Hands on with the BBC iPlayer, version 2.0

The Feedster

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The BBC's new iPlayer 2.0 public beta is now online at www.bbc.co.uk/iplayerbeta. The current iPlayer is, amazingly, almost a year old.

Rebuilt, although not completely redesigned, the new version introduces some new features and will be run alongside the current iPlayer software until July 7th. Take a look - the BBC invites your feedback.

Behind the scenes, the new iPlayer abandons the old static page architecture in favour of a dynamic page rendering engine. The BBC's head of digital media technology, Anthony Rose, believes that the new iPlayer platform "can provide a personalised TV and radio experience, can adapt itself to different display sizes - and a whole lot more".

BBC TV and radio combined

The first 'new' thing that you notice is the freshened-up layout. While the bold black and maroon colour scheme hasn't changed, the iPlayer homepage now showcases both TV and radio programmes.

Previously, the BBC's extensive radio content was only accessible via a sidebar option and a rudimentary pop-up box. It smacked of a bolt-on extra; a design afterthought.

The new site design gives the BBC's TV and radio equal weighting. The top of the iPlayer homepage is dominated by two scrollable carousel components.

Click on the left or right edges of these content strips and you'll scroll through the TV and radio highlights. Loiter your mouse pointer over a TV or radio programme and it will display a small synopsis. Nice.

Below the two carousels, the new iPlayer site is split into a cluster of boxy modules. There's an at-a-glance view of yesterday's TV, bright quick-links to BBC radio channels, a most popular TV/radio list, plus selected BBC news and sports highlights.

A 'Last played' widget will remembers the last 10 programmes you played (although not when I tried it today).

640 x 480 pixel video playback

For catching up on BBC TV, the new iPlayer features a larger playback window - 640 pixels wide, an increase of 25 per cent from the previous 512 pixels. It obviously retains the full-screen option, although the experience is much like watching a VHS recording.

Below the video playback window, there's now a new 'more like this' display, which aims to show you programmes relevant to the one you're watching. There's also an automatic bookmarking feature.

So if you half-watch a programme online, the next time you log onto the iPlayer you can resume watching it from where you left off.

Across the top of the page, clicking TV Channels opens up a pretty visual overview of available content across the BBC's eight channels.

Each channel still has its own 'home page', but this page now displays extra information - highlights, a most popular list and a more comprehensive alphabetical programme listing.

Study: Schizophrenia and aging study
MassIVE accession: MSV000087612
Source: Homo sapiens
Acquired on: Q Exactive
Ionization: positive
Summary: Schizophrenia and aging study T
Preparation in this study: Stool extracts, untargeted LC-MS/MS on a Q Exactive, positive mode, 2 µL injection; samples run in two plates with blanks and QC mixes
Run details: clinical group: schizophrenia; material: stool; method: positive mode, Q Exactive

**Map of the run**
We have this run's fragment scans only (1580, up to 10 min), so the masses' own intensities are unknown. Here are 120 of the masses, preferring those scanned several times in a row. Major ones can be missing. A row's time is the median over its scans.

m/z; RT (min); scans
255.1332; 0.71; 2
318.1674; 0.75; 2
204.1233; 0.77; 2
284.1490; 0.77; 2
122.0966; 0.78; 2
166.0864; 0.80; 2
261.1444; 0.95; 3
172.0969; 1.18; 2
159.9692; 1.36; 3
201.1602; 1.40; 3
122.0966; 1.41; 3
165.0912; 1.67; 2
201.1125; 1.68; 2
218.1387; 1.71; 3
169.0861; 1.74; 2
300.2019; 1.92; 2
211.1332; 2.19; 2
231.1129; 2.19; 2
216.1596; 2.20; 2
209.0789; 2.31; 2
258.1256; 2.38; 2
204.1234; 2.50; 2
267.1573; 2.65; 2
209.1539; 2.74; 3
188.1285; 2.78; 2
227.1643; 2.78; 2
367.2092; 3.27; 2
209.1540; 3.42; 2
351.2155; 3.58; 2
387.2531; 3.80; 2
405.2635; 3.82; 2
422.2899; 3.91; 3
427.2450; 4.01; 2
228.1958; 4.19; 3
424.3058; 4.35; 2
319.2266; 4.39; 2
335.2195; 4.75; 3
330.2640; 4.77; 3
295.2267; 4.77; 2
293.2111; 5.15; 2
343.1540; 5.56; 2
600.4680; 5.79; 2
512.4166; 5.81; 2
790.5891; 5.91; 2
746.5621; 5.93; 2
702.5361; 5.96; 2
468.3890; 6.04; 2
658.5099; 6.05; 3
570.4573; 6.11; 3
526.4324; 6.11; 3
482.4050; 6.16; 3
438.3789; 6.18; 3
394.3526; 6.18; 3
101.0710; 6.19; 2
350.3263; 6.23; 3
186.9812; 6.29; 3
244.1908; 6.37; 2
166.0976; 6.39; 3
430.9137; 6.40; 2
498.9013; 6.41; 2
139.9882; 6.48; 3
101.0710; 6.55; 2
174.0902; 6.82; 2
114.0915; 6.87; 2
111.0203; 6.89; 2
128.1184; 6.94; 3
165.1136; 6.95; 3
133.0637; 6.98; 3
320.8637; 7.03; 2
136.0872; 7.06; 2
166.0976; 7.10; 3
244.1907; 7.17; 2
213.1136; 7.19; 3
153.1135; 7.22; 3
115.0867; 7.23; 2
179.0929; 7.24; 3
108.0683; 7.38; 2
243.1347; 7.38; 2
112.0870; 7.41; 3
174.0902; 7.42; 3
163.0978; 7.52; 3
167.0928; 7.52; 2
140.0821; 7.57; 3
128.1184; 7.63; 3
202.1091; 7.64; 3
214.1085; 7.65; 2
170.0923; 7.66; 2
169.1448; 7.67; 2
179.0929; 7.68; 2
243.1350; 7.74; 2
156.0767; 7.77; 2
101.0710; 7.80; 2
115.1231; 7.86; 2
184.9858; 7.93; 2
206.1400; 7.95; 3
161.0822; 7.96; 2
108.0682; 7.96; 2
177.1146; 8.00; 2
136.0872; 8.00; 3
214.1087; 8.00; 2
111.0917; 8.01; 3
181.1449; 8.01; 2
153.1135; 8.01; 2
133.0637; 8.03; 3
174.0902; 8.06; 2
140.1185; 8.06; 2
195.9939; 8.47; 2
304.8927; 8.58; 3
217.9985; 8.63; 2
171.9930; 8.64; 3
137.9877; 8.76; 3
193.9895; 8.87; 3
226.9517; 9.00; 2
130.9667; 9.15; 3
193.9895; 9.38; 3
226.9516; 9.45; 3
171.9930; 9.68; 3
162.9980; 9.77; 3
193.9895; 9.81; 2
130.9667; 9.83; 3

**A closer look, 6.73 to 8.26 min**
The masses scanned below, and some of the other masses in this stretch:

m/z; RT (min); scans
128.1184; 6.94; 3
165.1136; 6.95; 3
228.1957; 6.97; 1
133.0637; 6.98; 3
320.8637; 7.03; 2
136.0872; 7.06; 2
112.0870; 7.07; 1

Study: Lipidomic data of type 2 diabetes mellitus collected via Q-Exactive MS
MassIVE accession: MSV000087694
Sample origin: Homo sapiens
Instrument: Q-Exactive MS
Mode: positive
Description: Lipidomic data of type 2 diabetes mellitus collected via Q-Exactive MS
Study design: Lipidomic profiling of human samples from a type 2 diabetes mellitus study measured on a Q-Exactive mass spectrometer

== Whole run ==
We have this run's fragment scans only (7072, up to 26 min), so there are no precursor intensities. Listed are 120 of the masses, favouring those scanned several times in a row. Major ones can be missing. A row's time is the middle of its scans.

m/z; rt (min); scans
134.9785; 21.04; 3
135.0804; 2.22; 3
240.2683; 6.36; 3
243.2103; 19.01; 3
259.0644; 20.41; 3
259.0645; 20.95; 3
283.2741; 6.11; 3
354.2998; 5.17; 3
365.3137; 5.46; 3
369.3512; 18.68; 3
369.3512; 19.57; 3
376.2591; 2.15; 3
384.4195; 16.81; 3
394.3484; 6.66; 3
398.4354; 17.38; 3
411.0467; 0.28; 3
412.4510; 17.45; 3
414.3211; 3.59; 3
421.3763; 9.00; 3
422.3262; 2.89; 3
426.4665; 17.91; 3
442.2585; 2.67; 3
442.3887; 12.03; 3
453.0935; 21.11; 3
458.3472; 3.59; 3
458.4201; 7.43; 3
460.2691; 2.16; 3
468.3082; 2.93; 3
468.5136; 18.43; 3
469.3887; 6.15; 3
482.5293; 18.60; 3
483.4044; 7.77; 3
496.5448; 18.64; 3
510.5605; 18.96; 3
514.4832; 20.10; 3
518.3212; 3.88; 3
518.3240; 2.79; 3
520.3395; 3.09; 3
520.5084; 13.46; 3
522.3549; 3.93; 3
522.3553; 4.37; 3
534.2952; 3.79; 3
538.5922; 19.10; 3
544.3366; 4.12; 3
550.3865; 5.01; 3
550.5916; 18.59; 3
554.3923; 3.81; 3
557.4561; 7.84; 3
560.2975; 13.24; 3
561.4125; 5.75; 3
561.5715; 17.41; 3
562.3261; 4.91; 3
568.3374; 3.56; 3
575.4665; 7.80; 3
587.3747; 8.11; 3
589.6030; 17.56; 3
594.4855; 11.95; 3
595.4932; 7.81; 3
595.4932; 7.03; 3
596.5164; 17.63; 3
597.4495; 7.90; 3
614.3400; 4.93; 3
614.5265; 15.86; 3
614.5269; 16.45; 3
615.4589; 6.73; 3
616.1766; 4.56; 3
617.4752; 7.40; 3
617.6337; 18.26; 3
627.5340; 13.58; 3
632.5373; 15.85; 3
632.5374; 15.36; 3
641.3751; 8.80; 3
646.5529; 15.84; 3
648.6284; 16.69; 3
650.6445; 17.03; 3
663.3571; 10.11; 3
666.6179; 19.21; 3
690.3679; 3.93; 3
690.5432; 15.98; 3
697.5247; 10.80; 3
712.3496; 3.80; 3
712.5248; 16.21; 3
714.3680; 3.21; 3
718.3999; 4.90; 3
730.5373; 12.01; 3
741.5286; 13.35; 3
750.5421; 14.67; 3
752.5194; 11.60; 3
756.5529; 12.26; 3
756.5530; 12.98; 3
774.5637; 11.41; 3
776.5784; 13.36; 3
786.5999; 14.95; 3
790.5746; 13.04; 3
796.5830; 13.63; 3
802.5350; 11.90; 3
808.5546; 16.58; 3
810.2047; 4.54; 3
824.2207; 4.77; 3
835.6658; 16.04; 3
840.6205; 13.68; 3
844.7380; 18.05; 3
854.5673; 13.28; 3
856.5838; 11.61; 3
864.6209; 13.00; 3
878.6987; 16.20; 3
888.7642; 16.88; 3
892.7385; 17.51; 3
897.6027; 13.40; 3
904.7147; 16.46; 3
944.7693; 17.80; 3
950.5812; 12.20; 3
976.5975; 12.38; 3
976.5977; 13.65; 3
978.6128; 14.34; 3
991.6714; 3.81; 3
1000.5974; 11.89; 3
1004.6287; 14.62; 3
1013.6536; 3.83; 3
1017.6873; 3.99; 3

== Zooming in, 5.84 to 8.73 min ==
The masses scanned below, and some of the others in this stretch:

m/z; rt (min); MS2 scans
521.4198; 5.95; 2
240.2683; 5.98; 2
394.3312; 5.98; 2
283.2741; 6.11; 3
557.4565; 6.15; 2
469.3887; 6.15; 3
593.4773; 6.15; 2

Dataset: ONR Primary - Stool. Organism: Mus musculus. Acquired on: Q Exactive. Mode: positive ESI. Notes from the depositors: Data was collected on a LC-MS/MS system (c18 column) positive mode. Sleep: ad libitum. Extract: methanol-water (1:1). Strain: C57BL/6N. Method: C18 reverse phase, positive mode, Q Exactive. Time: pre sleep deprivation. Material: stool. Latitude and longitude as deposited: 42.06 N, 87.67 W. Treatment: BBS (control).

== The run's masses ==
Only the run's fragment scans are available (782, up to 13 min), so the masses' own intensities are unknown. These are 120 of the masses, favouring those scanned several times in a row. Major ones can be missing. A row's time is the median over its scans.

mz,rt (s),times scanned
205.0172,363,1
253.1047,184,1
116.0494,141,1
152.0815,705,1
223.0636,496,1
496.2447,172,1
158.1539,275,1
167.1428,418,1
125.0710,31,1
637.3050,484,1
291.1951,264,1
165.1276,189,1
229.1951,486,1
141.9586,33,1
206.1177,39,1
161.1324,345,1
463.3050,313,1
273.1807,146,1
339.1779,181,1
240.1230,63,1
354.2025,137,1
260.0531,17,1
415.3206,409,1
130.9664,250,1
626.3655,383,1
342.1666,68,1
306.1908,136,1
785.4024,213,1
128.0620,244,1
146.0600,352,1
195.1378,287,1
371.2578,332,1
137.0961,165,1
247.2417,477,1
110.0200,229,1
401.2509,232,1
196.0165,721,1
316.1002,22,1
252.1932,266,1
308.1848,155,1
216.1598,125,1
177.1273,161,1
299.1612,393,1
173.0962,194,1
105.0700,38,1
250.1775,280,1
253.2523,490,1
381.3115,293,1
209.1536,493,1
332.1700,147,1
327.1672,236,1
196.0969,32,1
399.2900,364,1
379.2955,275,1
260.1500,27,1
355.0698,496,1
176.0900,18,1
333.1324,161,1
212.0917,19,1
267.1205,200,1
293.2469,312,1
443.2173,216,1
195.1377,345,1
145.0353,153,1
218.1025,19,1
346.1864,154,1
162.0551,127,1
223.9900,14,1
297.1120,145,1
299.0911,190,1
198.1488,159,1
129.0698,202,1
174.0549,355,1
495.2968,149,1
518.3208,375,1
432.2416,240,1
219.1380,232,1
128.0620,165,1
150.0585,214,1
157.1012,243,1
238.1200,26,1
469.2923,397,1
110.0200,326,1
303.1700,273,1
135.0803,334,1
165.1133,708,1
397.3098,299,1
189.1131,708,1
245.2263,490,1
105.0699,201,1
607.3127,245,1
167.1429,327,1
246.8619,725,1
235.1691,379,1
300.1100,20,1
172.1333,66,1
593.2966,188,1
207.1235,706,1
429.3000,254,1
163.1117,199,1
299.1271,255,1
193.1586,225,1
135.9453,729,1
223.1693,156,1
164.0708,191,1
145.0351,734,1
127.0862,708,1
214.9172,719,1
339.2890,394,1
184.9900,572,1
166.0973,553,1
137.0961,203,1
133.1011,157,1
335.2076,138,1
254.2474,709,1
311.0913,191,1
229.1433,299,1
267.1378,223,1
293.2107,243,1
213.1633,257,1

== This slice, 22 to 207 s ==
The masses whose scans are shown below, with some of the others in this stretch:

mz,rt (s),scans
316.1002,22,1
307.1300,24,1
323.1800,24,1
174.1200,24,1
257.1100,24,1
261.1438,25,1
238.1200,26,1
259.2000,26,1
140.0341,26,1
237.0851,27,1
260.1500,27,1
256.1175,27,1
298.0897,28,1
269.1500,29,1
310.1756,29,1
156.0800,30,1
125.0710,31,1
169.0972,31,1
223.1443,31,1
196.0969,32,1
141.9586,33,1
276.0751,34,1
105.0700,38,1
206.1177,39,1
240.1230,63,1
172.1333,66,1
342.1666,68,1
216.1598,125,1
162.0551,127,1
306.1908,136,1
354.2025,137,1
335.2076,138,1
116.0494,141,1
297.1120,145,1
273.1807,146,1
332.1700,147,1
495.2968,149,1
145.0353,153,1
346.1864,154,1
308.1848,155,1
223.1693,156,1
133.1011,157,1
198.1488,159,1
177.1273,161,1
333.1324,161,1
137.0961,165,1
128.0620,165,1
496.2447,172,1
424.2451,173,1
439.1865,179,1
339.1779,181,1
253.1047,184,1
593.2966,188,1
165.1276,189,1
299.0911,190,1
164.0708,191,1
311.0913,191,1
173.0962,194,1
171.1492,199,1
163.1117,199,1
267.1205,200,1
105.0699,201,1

The schedule widget on this homepage (top left) also now features data for programmes that will be broadcast in the next three days. Presumably so you can plan to miss them...

Clicking Radio stations takes you to a similar overview page for the BBC's 11 available radio stations. Browsing a station is similar to the TV channel format above, complete with the same highlights, most popular list and programme listing components.

The last two options - categories and AZ - are the filters you'll already be familiar with. Browse a category, such as Entertainment or Drama, or use the A-Z listings to find your favourite show.

Leading the online video revolution

This new version certainly succeeds in upping the iPlayer's game. The online experience is slicker than before - it's easier to find what you want and to watch what you want (thanks to the larger playback window).

Not everything advertised in the BBC's promo video seems to be active though. RSS feeds are currently absent and the experience on the Nintendo Wii is still disappointing.

Nevertheless, according to the BBC the iPlayer gets five million page views per day now. And they anticipate that this level of traffic will double thanks to the easy accessibility of the radio content.

While the streaming service works on a Mac, the Download Manager for offline viewing is still a PC-only application. A Mac version is a "work in progress" we're told.

With the iPlayer now available on the PC, Mac, Nintendo Wii, iPhone/iPod touch, PlayStation 3 and Virgin Media, you get the feeling that the improvements here are only the start. BBC blogs and press releases hint at greater personalisation to come. We like what we see.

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